Usability can be defined as the overall user-friendliness and ease of use of your website or product. Having a usable blog means less frustration for your readers, which in turn improves their overall experience, user retention and conversions. Just a few small changes to your blog can have a meaningful impact on usability.
In order to better understand these suggestions, you should try to see your blog from the perspective of a completely average visitor. Try to imagine what your readers see and answer these basic questions:
- Why do your visitors go to your blog in the first place?
- Can you view the actual content of your blog without feeling distracted?
- Take a step back from your screen. Does your blog look/feel overwhelming in terms of information being presented?
- Is reading a post on your blog an enjoyable experience that you’d be willing to repeat?
The great thing about usability is that often times, simple changes can have a relatively big impact on user experience. The following ideas are what drove the current redesign of DevGrow.com, one that has helped improved reader engagement and participation.
1. If it’s not critical, get rid of it
We live in a world of information and sensory overload. Everywhere you go you are being fed tons of data, some of it important to the task/topic at hand and a lot of it fairly extraneous. Websites are no exception - many feature a wealth of information that can often overwhelm readers, which can increase bounce rates and reduce conversions.
Because we are used to seeing so much information on most websites, it can be pretty difficult to remove things from your own blog. Remember to think of it in terms of your reader - what do they want to see? Take a look at the following screenshot, which shows the DevGrow header before and after the current redesign:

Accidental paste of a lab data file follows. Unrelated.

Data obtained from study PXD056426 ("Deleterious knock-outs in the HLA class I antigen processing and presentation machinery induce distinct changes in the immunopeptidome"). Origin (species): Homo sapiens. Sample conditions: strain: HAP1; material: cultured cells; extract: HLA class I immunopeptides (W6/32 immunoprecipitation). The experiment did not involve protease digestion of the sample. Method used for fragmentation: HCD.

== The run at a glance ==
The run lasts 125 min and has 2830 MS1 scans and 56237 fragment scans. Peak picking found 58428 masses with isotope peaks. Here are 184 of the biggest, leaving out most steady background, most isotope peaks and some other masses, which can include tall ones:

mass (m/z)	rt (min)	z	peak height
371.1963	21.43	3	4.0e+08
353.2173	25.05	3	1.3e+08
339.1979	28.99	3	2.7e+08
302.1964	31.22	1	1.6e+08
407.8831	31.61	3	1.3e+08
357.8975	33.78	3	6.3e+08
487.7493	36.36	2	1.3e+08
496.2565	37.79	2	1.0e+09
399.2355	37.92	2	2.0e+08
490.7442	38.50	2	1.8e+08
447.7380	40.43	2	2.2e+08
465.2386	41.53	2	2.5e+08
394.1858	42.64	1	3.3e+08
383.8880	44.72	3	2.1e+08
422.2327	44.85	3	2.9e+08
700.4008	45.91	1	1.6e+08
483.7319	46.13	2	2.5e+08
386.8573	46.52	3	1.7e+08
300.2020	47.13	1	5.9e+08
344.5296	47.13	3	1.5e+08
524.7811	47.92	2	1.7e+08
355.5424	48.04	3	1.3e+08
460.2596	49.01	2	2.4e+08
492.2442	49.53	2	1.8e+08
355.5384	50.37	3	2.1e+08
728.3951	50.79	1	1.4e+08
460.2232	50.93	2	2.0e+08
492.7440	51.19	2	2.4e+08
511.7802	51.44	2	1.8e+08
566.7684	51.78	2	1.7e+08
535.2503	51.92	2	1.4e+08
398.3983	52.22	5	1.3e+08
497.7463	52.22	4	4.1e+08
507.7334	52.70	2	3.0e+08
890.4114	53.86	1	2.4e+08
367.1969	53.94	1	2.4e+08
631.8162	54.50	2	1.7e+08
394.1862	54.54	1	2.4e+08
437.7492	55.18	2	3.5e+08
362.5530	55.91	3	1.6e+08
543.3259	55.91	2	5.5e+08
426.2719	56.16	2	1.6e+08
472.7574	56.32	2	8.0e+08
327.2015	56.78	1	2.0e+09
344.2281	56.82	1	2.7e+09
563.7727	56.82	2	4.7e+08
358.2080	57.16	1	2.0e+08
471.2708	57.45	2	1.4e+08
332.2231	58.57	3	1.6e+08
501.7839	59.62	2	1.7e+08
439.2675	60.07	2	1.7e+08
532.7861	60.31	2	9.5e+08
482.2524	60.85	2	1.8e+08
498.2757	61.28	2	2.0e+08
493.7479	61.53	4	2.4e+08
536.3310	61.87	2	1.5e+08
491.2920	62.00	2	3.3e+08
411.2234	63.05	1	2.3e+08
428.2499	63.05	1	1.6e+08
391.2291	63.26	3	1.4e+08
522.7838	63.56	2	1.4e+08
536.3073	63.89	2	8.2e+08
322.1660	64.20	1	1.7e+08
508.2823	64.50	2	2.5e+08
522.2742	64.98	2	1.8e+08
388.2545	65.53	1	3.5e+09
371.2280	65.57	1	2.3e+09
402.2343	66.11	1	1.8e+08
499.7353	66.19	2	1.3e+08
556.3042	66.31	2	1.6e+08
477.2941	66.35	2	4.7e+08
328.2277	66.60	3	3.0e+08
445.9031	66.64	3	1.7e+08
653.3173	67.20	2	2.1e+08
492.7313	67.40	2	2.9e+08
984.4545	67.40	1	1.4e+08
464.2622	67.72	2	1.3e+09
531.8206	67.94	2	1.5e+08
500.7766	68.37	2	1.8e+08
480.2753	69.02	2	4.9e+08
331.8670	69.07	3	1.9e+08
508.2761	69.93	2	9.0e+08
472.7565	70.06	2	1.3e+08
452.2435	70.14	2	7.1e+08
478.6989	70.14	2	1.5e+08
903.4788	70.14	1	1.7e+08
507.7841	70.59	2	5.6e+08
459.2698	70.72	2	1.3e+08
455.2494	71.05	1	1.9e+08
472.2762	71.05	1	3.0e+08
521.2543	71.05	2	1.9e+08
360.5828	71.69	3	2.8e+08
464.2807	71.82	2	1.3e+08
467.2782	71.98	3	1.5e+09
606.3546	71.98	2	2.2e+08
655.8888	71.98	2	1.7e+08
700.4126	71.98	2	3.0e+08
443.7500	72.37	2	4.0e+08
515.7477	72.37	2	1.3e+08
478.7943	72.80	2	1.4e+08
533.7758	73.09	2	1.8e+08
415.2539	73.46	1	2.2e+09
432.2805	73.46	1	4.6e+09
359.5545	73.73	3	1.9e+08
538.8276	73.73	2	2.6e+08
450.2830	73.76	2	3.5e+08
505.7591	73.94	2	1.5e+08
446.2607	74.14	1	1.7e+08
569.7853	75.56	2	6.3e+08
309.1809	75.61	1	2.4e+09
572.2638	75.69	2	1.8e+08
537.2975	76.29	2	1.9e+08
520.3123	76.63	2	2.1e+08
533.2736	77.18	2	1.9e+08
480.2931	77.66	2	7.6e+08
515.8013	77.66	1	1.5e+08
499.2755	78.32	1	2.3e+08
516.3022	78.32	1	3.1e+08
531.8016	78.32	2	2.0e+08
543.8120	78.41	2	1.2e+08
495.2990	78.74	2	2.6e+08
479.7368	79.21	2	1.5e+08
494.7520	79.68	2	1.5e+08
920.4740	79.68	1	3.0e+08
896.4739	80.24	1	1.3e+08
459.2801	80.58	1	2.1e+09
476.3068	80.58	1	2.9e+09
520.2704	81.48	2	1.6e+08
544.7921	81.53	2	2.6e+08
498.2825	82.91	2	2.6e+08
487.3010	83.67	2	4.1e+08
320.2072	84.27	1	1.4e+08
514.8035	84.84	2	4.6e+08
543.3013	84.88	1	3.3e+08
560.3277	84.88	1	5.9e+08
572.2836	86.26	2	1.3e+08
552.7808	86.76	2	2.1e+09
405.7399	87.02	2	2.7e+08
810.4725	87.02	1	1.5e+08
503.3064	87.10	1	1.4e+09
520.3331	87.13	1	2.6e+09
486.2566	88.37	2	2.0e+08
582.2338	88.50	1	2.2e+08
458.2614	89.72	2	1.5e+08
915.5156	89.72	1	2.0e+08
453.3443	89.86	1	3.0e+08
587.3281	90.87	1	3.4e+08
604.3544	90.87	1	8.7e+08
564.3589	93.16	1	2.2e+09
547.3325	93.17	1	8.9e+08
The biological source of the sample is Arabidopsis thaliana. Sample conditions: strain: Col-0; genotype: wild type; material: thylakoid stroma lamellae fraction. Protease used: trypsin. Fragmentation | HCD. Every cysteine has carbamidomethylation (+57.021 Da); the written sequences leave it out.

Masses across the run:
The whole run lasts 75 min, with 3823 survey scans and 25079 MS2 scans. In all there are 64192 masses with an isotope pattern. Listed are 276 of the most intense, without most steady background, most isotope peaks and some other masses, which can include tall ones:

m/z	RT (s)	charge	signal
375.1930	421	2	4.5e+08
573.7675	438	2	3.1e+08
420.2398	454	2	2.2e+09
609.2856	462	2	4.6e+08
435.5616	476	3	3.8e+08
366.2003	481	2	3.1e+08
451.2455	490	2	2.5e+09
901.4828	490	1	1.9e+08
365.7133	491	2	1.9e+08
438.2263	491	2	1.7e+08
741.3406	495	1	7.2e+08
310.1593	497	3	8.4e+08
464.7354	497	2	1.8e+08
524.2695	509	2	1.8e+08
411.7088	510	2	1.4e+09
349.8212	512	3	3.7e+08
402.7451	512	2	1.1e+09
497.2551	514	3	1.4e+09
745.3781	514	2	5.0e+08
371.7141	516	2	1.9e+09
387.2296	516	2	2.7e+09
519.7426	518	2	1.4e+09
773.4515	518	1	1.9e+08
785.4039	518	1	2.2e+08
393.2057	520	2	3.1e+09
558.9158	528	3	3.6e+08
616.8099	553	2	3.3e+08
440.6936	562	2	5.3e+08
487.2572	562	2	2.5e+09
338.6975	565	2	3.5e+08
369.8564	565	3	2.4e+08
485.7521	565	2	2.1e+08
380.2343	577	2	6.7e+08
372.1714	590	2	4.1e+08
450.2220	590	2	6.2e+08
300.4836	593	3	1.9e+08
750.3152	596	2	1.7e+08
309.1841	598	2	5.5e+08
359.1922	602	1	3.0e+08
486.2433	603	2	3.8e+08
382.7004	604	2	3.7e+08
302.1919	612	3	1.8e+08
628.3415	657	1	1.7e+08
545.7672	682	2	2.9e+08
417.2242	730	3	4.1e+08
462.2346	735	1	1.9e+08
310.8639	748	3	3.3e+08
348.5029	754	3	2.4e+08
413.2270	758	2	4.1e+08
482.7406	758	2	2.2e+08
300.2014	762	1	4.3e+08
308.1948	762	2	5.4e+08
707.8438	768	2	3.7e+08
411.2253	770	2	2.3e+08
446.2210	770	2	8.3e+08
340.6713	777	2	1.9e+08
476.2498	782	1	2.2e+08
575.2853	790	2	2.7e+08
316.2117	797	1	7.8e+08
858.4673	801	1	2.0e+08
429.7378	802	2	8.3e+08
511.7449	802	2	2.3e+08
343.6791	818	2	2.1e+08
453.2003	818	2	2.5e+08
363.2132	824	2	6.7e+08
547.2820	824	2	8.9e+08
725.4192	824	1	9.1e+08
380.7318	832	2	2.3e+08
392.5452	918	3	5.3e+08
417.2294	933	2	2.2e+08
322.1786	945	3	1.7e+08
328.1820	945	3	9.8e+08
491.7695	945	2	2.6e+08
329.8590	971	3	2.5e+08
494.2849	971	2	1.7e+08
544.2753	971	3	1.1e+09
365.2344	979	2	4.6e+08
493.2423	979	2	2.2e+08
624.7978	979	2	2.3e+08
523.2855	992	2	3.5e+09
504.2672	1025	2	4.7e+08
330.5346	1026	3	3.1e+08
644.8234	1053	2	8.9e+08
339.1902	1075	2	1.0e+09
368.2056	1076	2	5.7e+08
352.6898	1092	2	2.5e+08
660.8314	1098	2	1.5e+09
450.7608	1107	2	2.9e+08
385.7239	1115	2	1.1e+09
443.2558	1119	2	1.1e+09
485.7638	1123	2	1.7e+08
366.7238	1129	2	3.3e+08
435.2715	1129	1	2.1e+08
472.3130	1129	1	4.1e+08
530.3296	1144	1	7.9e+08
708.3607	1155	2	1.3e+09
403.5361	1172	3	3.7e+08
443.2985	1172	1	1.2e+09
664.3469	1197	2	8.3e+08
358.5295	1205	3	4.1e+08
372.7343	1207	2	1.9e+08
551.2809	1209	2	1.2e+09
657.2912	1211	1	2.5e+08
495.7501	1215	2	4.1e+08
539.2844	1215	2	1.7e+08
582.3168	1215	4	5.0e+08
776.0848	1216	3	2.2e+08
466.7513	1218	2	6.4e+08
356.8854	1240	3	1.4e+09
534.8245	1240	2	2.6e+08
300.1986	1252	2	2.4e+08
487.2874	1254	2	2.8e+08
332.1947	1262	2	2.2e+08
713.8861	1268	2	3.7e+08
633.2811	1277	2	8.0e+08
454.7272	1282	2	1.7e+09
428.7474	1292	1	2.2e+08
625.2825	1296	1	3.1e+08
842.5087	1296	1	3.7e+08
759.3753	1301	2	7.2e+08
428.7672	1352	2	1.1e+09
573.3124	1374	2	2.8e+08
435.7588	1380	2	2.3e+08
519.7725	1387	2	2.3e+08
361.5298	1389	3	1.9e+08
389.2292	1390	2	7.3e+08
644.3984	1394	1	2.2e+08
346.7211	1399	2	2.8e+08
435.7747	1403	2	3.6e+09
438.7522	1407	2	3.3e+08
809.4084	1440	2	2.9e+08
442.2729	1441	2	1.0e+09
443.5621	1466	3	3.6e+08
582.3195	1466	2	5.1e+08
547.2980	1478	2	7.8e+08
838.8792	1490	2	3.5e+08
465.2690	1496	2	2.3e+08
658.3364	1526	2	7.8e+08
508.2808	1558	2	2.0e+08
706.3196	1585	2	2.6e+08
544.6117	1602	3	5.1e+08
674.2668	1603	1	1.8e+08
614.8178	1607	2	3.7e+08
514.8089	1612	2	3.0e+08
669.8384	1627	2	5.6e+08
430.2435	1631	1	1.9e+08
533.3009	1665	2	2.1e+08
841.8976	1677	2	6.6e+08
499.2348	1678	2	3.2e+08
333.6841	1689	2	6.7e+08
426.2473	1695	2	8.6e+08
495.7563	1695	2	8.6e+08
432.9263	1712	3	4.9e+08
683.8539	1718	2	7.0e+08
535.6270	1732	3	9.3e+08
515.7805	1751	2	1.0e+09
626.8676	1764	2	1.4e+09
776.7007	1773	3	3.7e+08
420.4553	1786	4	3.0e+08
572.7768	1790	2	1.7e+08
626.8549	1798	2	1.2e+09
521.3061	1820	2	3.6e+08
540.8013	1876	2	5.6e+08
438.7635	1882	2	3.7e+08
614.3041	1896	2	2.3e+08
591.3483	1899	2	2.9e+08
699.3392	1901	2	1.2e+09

If the image is hard to follow, currently the discussion forums part of the site is still using the old header - compare that to the header on this post to get an idea of what has changed.
The old design had navigational links in the header, footer and sometimes even in the sidebar - this was overkill for the majority of readers. It also had links to sign up or login, which most users typically don’t have to do unless they’re in the forum. They were just adding to the clutter and causing unnecessary distraction away from the content which, for most blogs, is really the only part of the site readers really care about. This is not to say that you should remove all navigation elements or other portions of your site, rather take a look at objects that are repeated throughout your design and reevaluate their necessity.
2. Focus on typography
Blogs are all about the content, so it only makes sense to make sure your typography is reader-friendly. You don’t have to necessarily use a larger font size or particular font family to improve typography, instead focus on making sure your content is clear and legible to the majority of your users. Content is key but also worthless if your visitors have a difficult time reading it.
The following are a list of resources that discuss typography and it’s usage on the web:
- A List Apart: Articles on Web Typography
- An Introduction to Web Typography
- Web Typography Guide
- Web Typography Tutorial – Lesson 1
- Google Font Previewer and Google Font Directory
3. Utilize white space
Effective use of white space can also help improve usability, as it can increase focus to your content type. There are several things you can do to better utilize white space on your blog, including:
- Increase the content margins/paddings to give your post a greater degree of separation from your sidebar and/or navigation
- Increase your paragraph line-height property, which both increases legibility and gives the feeling of added white space
- Increase the spacings between your posts, comments, lists and other elements
Obviously, all adjustments to your margins and padding should be done with moderation and careful consideration. Keep in mind that while your goal is to improve the overall experience and readability of your blog, you do not want to hinder other sections and important bits of your site either (like navigation).
The following sites make great use of white space in their designs that forces the reader to focus in on content:
In all honesty, the above is really a minimalistic approach to improving usability. I’ve found these methods to be the simplest and quickest to apply to an existing website, since it basically involves reducing and refining existing elements. If you have suggestions for improving your blog’s usability and overall user experience, let me know in the comments!